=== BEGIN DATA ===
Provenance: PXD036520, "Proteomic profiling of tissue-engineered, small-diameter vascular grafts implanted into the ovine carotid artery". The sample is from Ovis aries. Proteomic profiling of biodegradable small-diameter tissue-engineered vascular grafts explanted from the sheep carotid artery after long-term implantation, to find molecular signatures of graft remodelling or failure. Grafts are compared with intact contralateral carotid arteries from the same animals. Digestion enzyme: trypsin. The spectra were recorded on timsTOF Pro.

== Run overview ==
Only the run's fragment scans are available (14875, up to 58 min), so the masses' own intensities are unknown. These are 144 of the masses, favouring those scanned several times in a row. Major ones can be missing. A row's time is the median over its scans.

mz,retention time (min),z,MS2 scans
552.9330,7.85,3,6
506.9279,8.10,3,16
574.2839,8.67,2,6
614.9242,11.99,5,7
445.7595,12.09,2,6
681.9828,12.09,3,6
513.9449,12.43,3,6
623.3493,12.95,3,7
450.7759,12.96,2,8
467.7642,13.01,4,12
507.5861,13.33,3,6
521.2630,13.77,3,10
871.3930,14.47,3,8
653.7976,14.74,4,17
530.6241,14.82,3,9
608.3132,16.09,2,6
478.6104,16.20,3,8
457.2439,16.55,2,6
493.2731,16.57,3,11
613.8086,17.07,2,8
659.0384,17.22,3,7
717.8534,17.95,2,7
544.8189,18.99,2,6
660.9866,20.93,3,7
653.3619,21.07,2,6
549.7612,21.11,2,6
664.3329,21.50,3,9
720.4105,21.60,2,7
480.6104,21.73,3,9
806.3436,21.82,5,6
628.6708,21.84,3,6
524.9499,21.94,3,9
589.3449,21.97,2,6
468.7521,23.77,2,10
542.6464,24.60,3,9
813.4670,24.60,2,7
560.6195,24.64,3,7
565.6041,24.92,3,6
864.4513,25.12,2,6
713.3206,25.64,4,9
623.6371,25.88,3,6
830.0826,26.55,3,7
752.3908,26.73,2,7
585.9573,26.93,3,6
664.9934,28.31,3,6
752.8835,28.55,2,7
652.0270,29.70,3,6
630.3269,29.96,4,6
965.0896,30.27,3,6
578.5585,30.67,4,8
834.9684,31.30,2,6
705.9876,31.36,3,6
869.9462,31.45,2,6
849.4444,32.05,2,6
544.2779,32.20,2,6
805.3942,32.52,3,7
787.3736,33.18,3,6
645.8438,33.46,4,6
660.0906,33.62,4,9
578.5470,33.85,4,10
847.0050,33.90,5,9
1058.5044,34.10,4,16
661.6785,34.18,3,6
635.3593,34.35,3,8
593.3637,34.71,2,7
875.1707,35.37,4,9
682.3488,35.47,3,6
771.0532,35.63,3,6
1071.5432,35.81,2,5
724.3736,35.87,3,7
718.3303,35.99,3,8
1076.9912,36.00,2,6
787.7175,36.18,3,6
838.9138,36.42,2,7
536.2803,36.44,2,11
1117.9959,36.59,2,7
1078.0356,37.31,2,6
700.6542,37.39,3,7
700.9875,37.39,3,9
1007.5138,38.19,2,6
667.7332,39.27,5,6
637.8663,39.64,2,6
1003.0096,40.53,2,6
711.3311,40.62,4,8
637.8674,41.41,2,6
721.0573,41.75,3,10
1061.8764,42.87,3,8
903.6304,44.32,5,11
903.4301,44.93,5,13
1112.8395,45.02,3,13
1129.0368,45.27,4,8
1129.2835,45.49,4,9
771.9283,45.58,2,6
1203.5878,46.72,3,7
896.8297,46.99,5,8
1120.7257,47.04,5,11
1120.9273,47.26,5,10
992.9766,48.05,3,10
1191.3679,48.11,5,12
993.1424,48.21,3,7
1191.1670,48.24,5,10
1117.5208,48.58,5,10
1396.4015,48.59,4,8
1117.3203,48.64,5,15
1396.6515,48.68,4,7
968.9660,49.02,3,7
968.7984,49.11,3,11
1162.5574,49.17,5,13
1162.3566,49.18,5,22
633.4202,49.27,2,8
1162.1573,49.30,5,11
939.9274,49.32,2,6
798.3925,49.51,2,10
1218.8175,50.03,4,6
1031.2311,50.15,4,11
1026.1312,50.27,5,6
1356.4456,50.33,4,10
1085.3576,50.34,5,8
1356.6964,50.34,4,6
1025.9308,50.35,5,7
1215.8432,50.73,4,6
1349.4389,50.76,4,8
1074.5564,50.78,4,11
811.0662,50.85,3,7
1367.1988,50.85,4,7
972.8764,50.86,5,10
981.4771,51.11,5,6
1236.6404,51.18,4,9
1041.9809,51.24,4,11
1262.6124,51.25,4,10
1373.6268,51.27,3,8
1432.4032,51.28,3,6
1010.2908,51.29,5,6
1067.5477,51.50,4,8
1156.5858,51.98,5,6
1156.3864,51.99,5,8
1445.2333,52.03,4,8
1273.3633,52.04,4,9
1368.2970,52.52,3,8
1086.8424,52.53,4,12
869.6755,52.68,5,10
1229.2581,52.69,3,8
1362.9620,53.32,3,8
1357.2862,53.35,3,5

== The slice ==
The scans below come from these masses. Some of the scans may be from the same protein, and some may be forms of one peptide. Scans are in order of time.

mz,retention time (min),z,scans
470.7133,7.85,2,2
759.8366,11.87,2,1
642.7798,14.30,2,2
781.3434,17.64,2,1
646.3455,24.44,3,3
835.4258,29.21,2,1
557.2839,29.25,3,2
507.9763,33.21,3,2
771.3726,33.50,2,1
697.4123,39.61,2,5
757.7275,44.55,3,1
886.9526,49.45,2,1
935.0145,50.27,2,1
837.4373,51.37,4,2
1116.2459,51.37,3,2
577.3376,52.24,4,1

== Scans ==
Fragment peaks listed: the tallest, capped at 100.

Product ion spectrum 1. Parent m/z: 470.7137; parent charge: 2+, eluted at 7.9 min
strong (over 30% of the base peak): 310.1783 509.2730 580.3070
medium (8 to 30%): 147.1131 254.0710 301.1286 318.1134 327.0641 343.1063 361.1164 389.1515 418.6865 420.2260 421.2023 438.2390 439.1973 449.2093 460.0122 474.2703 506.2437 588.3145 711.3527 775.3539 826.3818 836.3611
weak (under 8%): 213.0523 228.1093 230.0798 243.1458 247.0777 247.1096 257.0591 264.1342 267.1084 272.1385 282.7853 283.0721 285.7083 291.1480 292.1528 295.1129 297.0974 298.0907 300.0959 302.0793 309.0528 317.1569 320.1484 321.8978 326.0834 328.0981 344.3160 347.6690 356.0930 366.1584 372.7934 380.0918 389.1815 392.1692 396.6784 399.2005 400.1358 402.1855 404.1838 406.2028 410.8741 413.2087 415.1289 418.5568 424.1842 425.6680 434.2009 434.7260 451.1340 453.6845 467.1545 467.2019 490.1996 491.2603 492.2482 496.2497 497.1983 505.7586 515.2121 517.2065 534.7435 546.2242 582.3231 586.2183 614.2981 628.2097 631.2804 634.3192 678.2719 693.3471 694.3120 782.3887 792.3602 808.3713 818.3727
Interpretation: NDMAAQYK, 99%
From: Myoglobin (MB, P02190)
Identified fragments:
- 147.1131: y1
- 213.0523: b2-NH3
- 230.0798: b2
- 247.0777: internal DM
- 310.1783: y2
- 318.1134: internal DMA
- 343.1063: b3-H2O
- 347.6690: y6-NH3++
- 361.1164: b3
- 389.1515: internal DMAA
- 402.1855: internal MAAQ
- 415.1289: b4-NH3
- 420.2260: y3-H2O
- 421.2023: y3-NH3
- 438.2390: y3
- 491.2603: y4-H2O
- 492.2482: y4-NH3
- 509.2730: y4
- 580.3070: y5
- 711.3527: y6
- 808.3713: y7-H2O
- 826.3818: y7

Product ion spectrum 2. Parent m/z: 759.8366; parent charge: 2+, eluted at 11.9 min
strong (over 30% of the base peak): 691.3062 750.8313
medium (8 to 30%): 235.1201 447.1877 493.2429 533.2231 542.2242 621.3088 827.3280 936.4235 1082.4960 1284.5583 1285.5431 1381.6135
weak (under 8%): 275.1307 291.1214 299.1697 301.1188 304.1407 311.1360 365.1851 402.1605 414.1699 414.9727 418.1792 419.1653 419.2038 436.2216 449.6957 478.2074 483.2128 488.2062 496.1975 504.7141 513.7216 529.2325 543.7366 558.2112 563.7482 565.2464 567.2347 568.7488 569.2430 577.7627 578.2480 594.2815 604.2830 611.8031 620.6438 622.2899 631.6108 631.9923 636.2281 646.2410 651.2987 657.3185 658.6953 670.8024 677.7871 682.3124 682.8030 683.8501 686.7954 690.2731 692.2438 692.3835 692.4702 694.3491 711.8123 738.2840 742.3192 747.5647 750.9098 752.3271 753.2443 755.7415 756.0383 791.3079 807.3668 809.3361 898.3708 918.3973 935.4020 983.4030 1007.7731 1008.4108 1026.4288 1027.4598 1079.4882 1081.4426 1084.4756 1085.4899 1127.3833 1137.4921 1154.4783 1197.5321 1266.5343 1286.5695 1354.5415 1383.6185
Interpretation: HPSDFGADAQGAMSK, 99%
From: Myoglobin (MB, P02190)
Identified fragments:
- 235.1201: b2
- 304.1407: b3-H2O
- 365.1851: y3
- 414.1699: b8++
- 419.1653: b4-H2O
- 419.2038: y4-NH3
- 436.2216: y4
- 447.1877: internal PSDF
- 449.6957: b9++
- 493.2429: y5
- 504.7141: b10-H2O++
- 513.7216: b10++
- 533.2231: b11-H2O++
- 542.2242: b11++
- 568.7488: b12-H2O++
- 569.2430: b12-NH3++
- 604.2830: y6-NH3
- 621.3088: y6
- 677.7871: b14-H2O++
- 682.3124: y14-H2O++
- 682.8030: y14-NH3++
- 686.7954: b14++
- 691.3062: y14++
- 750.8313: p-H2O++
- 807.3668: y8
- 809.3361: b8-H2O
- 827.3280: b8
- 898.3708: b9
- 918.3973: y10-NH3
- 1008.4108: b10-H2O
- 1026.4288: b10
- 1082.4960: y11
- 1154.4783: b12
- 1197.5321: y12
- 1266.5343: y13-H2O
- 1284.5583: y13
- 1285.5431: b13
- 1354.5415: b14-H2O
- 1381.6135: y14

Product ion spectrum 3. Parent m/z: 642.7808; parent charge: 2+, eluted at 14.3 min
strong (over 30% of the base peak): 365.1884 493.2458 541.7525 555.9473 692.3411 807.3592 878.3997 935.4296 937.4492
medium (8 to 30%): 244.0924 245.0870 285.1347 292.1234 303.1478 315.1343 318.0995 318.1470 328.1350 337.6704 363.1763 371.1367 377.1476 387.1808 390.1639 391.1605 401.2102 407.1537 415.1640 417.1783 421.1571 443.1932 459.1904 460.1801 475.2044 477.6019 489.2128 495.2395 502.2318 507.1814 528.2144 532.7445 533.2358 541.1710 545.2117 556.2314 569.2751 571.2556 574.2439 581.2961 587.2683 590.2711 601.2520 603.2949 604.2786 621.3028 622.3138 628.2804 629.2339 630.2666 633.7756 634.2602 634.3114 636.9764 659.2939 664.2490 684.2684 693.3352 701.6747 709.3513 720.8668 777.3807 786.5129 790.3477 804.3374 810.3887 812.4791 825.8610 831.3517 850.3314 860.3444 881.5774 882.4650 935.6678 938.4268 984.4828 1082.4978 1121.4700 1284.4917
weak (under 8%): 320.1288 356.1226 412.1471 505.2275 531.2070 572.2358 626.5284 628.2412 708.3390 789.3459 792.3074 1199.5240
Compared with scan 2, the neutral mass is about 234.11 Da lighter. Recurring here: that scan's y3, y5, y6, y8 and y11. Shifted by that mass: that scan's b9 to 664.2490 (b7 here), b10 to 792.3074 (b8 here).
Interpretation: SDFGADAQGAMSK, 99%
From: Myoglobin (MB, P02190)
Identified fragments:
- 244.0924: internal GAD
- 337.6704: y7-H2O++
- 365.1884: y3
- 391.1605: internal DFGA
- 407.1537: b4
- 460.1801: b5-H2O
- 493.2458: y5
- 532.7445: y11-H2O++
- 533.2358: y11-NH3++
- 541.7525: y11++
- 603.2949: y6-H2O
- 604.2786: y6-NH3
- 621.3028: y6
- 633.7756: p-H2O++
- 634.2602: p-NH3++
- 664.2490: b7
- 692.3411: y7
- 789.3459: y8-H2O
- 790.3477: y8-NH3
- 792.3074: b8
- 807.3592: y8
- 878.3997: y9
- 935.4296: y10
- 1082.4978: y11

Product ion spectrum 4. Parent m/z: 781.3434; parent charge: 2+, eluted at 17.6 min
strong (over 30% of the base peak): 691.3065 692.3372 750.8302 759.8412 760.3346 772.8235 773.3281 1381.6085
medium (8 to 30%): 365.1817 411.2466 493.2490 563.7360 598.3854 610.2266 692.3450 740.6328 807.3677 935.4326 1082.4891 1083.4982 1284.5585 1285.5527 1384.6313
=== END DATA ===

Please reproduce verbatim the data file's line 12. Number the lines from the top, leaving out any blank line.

623.3493,12.95,3,7